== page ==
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Unformatted text preview: Center for Economic Research and Graduate Education Charles University Economics Institute Academy of Science of the Czech Republic A COOKBOOK OF MATHEMATICS Viatcheslav VINOGRADOV June 1999 CERGEEI LECTURE NOTES 1 A CookBook of MAT HEMAT ICS Viatcheslav Vinogradov Center for Economic Research and Graduate Education and Economics Institute of the Czech Academy of Sciences, Prague, 1999 CERGEEI 1999 ISBN 8086286207 To my Teachers He liked those literary cooks Who skim the cream of others’ books And ruin half an author’s graces By plucking bonmots from their places. Hannah More, Florio (1786) Introduction This textbook is based on an extended collection of handouts I distributed to the graduate students in economics attending my summer mathematics class at the Center for Economic Research and Graduate Education (CERGE) at Charles University in Prague. Two considerations motivated me to write this book. First, I wanted to write a short textbook, which could be covered in the course of two months and which, in turn, covers the most significant issues of mathematical economics. I have attempted to maintain a balance between being overly detailed and overly schematic. Therefore this text should resemble (in the ‘ideological’ sense) a “hybrid” of Chiang’s classic textbook Fundamental Methods of Mathematical Economics and the comprehensive reference manual by Berck and Sydsaeter (Exact references appear at the end of this section). My second objective in writing this text was to provide my students with simple “cook book” recipes for solving problems they might face in their studies of economics. Since the target audience was supposed to have some mathematical background (admittance to the program requires at least BA level mathematics), my main goal was to refresh students’ knowledge of mathematics rather than teach them math ‘from scratch’. Students were expected to be familiar with the basics of set theory, the realnumber system, the concept of a function, polynomial, rational, exponential and logarithmic functions, inequalities and absolute values. Bearing in mind the applied nature of the course, I usually refrained from presenting complete proofs of theoretical statements. Instead, I chose to allocate more time and space to examples of problems and their solutions and economic applications. I strongly believe that for students in economics – for whom this text is meant – the application of mathematics in their studies takes precedence over das Glasperlenspiel of abstract theoretical constructions. Mathematics is an ancient science and, therefore, it is little wonder that these notes may remind the reader of the other textbooks which have already been written and published. To be candid, I did not intend to be entirely original, since that would be impossible. On the contrary, I tried to benefit from books already in existence and adapted some interesting examples and worthy pieces of theory presented there. If theadapted some interesting examples and worthy pieces of theory presented there....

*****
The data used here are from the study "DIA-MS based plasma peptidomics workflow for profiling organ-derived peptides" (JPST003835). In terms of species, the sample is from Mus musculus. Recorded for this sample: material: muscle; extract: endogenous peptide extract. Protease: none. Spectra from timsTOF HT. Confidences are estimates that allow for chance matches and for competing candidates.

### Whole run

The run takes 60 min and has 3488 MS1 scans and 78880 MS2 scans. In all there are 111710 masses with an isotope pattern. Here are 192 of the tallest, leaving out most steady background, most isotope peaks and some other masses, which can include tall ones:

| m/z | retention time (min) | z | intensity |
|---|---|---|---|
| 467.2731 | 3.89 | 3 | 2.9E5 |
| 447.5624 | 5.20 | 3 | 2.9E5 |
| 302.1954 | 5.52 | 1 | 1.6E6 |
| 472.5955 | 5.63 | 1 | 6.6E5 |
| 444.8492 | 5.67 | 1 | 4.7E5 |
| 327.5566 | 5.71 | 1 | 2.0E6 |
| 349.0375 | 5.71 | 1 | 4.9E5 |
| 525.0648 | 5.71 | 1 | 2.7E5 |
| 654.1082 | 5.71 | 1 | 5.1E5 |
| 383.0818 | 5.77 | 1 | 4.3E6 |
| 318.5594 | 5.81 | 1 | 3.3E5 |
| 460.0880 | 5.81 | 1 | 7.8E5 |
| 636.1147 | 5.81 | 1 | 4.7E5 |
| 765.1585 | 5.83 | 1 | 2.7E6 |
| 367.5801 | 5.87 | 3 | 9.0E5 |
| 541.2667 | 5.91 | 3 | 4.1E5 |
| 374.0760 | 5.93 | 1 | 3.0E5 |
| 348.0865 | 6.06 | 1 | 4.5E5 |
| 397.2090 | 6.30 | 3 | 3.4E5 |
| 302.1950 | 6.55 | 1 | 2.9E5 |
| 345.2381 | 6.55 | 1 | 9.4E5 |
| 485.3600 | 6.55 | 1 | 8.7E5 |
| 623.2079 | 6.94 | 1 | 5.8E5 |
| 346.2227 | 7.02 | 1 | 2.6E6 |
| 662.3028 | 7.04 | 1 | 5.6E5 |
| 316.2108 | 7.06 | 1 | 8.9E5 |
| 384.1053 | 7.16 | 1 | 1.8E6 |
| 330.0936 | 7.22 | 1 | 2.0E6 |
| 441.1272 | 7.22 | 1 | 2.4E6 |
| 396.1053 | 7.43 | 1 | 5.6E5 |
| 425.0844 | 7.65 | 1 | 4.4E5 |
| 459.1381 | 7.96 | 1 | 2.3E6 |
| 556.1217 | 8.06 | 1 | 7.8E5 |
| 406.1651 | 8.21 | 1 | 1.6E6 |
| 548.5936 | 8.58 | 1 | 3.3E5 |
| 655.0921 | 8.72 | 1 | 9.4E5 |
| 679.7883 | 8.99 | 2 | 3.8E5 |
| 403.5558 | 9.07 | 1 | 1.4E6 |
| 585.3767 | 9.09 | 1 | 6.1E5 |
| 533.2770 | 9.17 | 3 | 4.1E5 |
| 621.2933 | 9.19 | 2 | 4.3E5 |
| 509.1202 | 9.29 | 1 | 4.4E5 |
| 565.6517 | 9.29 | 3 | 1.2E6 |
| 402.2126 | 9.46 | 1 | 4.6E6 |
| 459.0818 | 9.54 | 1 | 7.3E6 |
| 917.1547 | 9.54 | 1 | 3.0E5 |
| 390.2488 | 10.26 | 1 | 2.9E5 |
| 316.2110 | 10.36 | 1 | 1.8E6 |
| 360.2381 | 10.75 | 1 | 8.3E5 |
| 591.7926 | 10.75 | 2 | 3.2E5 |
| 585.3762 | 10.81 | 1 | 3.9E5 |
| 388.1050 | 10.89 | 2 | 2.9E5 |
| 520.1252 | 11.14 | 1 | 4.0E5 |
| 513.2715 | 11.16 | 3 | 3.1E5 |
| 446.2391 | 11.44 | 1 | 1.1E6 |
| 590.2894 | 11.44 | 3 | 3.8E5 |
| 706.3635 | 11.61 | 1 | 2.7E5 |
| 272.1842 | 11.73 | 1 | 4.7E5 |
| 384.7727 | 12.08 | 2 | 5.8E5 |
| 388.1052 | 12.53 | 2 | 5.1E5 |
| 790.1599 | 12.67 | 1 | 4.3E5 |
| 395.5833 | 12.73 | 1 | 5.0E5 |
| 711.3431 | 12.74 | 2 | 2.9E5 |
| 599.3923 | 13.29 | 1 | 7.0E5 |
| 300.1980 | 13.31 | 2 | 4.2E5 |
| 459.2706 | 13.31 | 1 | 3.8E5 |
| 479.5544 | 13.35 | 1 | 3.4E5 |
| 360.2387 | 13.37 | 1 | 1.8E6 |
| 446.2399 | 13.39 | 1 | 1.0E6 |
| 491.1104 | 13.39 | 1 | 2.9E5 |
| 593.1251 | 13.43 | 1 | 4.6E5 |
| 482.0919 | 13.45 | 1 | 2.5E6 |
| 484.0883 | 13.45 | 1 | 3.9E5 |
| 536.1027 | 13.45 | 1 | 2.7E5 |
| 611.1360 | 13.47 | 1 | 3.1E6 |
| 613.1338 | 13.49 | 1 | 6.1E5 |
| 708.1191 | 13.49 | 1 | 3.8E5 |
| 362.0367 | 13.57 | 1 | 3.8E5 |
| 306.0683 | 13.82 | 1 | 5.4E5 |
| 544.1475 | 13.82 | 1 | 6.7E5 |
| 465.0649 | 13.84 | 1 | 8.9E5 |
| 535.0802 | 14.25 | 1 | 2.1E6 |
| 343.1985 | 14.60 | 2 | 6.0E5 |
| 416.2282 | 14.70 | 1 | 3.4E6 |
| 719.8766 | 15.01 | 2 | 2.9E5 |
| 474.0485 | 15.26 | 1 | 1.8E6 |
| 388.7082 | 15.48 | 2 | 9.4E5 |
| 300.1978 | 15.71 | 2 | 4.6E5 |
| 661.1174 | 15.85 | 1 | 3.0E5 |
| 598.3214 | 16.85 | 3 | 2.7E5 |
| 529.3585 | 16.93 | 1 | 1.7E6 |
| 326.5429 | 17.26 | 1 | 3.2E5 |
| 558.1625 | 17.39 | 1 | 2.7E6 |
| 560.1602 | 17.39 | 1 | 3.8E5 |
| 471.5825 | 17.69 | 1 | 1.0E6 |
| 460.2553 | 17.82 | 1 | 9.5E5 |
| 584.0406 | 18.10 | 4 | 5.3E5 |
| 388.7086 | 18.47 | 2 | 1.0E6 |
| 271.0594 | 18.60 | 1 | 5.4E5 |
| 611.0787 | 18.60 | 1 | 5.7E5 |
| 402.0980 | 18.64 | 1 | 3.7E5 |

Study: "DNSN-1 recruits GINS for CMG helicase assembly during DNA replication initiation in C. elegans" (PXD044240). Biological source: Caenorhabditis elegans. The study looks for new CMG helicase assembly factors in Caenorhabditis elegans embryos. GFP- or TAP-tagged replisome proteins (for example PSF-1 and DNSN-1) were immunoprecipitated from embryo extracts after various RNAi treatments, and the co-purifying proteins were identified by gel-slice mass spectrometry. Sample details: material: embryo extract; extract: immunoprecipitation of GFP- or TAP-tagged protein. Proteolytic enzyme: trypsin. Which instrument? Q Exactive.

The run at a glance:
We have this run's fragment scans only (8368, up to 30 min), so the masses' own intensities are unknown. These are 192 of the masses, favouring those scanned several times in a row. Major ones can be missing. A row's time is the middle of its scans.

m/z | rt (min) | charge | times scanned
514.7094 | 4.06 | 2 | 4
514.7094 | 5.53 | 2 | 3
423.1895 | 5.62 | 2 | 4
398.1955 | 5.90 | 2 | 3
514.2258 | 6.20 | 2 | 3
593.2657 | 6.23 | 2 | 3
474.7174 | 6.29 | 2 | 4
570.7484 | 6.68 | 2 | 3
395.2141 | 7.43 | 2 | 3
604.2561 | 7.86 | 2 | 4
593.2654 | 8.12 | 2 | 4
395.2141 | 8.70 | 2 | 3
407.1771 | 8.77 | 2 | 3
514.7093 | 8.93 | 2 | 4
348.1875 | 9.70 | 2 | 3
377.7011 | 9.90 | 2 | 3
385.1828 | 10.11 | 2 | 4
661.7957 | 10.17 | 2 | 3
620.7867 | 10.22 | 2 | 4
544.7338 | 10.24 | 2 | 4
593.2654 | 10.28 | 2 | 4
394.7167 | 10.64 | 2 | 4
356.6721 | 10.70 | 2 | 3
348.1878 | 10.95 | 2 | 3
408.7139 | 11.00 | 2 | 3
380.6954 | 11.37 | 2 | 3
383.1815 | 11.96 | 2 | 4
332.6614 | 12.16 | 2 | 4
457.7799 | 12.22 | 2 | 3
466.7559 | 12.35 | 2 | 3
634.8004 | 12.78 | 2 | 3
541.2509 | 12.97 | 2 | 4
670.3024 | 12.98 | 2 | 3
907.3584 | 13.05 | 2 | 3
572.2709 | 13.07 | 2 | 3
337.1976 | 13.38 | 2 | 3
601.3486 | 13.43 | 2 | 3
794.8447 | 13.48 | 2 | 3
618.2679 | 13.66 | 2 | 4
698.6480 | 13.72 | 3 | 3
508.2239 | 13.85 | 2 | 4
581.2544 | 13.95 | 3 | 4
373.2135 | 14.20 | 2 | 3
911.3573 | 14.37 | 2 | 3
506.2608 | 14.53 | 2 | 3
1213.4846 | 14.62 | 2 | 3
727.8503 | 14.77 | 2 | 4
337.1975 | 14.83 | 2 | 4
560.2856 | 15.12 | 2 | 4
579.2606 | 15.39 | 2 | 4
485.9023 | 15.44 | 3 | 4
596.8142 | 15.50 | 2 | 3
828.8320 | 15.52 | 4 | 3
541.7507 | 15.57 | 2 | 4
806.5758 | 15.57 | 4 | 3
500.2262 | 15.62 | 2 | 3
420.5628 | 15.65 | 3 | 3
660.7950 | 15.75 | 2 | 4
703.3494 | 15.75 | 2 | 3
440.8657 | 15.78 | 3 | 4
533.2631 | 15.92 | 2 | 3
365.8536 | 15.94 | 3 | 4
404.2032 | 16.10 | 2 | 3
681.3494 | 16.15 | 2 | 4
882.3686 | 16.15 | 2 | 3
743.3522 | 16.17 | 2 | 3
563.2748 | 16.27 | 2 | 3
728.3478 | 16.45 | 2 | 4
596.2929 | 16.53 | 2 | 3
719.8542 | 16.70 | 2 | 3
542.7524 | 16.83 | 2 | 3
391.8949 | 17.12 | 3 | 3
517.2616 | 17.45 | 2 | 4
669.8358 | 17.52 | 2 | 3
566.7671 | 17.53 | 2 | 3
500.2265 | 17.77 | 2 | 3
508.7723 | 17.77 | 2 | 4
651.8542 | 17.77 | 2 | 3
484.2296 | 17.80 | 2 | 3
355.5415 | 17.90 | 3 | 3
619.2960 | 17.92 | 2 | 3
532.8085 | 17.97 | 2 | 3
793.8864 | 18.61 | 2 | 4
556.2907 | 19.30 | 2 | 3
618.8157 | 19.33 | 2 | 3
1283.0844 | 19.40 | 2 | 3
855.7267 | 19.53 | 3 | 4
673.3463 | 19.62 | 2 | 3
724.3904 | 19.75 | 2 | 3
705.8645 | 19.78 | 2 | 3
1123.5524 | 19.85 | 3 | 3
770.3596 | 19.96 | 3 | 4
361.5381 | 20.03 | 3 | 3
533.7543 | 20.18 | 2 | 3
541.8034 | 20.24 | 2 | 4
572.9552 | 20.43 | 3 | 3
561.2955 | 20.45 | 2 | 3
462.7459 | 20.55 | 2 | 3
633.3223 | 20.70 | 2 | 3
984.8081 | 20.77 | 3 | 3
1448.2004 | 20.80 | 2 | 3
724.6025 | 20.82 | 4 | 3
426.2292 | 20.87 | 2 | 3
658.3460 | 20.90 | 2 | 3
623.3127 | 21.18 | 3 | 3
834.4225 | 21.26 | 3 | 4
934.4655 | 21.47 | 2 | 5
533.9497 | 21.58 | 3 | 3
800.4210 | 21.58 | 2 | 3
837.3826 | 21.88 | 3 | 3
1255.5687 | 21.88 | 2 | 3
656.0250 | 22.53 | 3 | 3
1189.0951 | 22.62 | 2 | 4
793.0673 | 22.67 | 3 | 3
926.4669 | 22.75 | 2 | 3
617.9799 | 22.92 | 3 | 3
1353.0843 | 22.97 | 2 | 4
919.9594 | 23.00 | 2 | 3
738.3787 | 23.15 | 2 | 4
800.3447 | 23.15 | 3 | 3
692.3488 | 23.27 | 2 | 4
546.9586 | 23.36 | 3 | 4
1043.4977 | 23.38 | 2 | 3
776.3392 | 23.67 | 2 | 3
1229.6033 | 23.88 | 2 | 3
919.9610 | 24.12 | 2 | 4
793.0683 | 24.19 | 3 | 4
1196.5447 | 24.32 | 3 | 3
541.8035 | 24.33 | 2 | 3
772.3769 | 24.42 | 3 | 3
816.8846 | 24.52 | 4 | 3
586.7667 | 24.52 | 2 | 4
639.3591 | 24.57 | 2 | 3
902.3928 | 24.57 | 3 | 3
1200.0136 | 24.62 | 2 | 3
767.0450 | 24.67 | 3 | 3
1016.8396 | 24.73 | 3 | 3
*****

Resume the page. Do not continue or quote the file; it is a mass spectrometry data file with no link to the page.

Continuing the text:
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 Fall '08
 TakrimaSyeda
 Economics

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